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Government response to the Justice Select Committee published

Justice Select Committee's follow up report on the role of the magistracy


31 October 2019
Government response to the Justice Select Committee published

The Ministry of the Justice has published the government’s response to the Justice Select Committee’s follow-up report on the role of the magistracy.

The Justice Select Committee’s report, published in June, said that the current shortfall in the number of magistrates was ‘as frustrating as it was foreseeable’ and called for the government to take a more proactive approach to recruitment and to develop and adopt a national strategy for the magistracy.

The government’s response says that recruitment of new and diverse magistrates is the government’s ‘top priority for the magistracy’ and that their ‘objective is to achieve both an increase in overall numbers, and a more diverse magistracy’. To help achieve this, a new Magistrates Recruitment and Attraction Steering Group will be set up.

The government also addresses calls from the MA and others to enable magistrates to sit beyond the age of 70 in areas and jurisdictions where there are shortages, saying that they are ‘positively considering the implications of a change to the retirement age for all judicial office holders, including magistrates, and will consult publicly on this in due course.’

Disappointingly, however, the government say that they are ‘unable to commit’ to any extension of magistrates’ custodial sentencing powers. The judicial-led strategy for the magistracy that is currently being developed is also noted, and the response states that ‘the government does not consider that trying to replicate this existing good work would add further value.’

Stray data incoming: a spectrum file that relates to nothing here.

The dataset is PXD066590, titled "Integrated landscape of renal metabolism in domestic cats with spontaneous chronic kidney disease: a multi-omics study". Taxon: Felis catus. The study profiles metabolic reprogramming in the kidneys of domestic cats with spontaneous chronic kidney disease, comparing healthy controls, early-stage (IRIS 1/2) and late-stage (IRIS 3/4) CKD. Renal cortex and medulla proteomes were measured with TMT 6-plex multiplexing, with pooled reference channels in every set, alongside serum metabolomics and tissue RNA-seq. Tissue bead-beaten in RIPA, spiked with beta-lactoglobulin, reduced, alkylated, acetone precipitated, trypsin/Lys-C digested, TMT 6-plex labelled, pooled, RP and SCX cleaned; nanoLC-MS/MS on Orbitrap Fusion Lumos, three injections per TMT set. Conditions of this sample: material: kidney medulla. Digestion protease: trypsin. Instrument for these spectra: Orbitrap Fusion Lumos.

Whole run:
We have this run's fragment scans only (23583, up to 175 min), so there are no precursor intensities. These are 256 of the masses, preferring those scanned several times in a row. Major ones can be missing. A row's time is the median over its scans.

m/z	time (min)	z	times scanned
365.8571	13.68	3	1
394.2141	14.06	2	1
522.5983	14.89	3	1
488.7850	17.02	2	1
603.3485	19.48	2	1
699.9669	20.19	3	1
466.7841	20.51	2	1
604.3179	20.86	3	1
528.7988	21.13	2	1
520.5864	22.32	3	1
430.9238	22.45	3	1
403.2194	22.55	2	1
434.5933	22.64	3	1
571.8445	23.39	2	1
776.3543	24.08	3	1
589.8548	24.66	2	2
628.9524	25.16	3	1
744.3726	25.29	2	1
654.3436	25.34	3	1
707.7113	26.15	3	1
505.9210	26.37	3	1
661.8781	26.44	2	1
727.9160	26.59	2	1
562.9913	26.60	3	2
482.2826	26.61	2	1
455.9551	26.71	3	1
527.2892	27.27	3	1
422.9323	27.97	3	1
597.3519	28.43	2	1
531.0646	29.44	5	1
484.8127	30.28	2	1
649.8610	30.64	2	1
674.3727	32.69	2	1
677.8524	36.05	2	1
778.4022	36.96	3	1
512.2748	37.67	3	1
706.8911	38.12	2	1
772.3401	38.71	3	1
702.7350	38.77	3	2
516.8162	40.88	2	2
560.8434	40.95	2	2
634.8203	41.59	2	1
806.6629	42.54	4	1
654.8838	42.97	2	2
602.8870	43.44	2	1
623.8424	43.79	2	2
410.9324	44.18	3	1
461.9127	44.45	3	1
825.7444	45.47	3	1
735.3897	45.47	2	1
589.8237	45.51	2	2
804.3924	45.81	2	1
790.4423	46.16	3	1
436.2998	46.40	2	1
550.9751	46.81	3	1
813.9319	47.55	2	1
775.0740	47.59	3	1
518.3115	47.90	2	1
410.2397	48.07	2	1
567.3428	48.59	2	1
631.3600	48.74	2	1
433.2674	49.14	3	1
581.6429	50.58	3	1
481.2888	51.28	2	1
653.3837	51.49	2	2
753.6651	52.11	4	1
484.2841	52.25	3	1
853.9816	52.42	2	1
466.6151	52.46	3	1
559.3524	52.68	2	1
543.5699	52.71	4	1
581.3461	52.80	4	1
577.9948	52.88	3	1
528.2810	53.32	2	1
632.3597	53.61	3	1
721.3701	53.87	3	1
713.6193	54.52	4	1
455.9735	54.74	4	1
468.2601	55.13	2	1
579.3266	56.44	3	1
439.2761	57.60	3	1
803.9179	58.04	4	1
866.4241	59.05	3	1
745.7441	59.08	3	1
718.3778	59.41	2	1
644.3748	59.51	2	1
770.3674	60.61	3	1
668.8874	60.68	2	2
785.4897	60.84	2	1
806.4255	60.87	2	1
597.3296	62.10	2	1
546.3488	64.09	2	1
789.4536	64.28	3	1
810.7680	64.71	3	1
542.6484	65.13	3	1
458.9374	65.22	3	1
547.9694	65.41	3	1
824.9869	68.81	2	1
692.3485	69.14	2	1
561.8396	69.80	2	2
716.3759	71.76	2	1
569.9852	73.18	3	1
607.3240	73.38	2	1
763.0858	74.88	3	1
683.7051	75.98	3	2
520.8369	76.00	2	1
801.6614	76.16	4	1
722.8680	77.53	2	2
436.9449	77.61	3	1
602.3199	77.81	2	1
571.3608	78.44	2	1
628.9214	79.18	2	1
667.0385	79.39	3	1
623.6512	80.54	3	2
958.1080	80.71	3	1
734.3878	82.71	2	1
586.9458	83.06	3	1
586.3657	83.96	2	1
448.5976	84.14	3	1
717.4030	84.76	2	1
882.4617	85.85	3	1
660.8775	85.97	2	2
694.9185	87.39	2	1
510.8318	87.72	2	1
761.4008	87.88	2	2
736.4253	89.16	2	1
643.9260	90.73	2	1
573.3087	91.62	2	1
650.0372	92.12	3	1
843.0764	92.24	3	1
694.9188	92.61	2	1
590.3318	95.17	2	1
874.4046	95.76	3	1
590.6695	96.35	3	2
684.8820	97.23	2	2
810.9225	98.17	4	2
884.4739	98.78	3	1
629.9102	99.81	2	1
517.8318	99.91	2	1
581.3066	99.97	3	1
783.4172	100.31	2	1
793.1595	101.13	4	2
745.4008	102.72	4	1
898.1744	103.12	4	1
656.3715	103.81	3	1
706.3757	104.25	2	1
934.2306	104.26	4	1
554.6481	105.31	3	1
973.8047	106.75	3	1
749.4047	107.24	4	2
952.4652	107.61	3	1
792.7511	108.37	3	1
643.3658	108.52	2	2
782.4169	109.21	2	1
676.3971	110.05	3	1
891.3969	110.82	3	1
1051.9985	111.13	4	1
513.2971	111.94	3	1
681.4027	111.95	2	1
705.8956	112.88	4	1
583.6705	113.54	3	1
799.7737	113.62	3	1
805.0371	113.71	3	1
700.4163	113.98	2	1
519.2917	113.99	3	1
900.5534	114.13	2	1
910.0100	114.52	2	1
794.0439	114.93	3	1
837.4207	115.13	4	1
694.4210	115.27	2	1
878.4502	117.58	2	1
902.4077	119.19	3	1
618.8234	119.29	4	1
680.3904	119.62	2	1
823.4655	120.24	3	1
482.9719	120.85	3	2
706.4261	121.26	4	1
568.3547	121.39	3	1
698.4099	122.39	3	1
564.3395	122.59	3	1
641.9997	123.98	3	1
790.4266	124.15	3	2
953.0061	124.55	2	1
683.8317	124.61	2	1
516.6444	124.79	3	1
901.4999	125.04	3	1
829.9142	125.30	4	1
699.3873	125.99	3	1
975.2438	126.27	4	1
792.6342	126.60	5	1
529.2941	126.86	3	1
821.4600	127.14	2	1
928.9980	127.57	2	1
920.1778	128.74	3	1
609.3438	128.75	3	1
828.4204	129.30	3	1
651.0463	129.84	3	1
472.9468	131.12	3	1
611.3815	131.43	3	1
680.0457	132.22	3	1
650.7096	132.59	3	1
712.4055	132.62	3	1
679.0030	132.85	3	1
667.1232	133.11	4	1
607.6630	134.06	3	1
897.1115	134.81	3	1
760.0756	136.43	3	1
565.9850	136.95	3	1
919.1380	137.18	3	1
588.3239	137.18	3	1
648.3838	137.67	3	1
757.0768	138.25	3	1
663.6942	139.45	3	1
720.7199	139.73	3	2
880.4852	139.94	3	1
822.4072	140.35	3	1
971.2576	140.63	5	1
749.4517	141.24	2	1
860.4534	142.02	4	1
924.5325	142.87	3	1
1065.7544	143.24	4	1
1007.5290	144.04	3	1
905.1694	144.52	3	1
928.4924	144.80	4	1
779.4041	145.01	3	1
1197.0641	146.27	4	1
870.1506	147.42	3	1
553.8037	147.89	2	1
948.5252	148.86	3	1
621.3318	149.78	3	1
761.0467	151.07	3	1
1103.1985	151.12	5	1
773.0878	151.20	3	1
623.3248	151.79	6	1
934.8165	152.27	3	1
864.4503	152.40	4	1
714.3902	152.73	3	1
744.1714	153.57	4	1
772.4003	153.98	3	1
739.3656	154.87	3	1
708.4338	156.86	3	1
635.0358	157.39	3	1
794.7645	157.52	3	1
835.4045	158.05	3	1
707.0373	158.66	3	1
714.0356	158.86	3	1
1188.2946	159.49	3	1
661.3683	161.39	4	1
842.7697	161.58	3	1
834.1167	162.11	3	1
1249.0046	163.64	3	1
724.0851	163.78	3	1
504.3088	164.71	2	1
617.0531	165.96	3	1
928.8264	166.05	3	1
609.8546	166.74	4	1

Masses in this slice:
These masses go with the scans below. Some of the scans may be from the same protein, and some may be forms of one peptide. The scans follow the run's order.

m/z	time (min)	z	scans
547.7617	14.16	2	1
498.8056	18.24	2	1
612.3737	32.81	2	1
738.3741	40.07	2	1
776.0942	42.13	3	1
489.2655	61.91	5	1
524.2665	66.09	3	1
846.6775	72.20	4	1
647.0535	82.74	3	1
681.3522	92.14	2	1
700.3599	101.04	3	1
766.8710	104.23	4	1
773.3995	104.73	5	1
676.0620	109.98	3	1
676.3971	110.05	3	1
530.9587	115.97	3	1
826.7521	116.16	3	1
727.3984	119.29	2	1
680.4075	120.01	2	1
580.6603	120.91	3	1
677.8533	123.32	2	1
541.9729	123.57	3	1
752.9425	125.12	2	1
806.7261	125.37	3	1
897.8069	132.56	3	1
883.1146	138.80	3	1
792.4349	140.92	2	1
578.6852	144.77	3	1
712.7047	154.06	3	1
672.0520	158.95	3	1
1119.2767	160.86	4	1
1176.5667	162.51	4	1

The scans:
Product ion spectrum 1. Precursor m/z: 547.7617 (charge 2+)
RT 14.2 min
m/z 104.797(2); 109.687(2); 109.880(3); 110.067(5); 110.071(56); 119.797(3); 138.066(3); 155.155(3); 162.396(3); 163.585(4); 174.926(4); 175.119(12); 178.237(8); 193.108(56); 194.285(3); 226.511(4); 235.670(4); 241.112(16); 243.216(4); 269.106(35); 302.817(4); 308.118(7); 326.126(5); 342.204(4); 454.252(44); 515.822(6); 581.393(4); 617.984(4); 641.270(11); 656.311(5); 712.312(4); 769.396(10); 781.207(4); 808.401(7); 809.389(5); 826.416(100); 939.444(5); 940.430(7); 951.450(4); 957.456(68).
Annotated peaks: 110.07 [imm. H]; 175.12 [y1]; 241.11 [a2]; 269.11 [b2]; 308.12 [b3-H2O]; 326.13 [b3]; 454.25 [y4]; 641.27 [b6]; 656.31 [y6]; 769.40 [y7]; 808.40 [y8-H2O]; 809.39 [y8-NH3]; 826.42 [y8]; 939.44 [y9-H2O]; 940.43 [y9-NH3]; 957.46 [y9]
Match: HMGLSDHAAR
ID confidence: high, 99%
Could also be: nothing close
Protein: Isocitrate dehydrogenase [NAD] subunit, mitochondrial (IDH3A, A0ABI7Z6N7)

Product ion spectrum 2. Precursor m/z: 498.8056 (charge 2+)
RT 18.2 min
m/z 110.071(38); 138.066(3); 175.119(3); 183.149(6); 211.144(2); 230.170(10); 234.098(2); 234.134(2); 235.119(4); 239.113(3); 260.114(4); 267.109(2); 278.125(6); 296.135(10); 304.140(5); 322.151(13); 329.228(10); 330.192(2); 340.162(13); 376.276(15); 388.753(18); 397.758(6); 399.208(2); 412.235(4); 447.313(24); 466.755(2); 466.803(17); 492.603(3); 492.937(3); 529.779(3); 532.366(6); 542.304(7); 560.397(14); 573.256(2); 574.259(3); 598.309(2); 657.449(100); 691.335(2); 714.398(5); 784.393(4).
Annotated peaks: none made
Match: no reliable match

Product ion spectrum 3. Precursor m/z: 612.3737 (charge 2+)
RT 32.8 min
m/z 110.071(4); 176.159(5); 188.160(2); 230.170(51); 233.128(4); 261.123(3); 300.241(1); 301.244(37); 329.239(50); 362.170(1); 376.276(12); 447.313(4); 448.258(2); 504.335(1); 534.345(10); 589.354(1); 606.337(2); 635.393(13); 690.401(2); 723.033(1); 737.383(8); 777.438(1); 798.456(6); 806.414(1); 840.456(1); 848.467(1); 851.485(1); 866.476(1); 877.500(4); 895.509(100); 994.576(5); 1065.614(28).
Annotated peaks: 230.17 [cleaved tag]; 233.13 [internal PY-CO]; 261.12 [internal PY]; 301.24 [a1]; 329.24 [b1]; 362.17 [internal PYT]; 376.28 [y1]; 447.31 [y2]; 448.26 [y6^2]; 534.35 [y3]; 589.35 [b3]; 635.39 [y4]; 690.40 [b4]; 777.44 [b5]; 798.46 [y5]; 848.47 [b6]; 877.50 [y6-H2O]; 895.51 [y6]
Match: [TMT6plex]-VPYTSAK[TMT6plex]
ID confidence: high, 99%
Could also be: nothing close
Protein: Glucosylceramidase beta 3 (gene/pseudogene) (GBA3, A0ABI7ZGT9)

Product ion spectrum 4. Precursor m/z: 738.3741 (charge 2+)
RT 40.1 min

Commenting on the response, the MA’s National Chair, John Bache JP said:

‘We welcome the recognition in this report that more magistrates are urgently needed and support the government's commitment to recruit more, and more diverse, magistrates. To help achieve this, the planned new Magistrates Recruitment and Attraction Steering Group is welcome but it must be properly resourced if we are going to achieve what the government says is its top priority for the magistracy, the recruitment of new and diverse magistrates.

‘Being a magistrate is incredibly rewarding but people won't join if they don't know what it involves. The government needs to put time, energy and – most importantly – resources into recruiting the right people to create a modern, diverse magistracy.

'We are reassured that the government has no current plans to make further changes to Local Justice Areas. The MA recognises the value of local benches and, while mergers may be beneficial on a case-by-case basis, we have significant reservations about any proposals to create a single national bench.

‘It is disappointing that the Ministry of Justice has again rejected proposals for magistrates to have extended sentencing jurisdiction to hear cases carrying a 12-month custodial sentence for a single offence. This change would help to free up the crown court by enabling more cases to be handled by magistrates and is now long overdue. We continue to encourage the Ministry of Justice to reconsider on this issue.’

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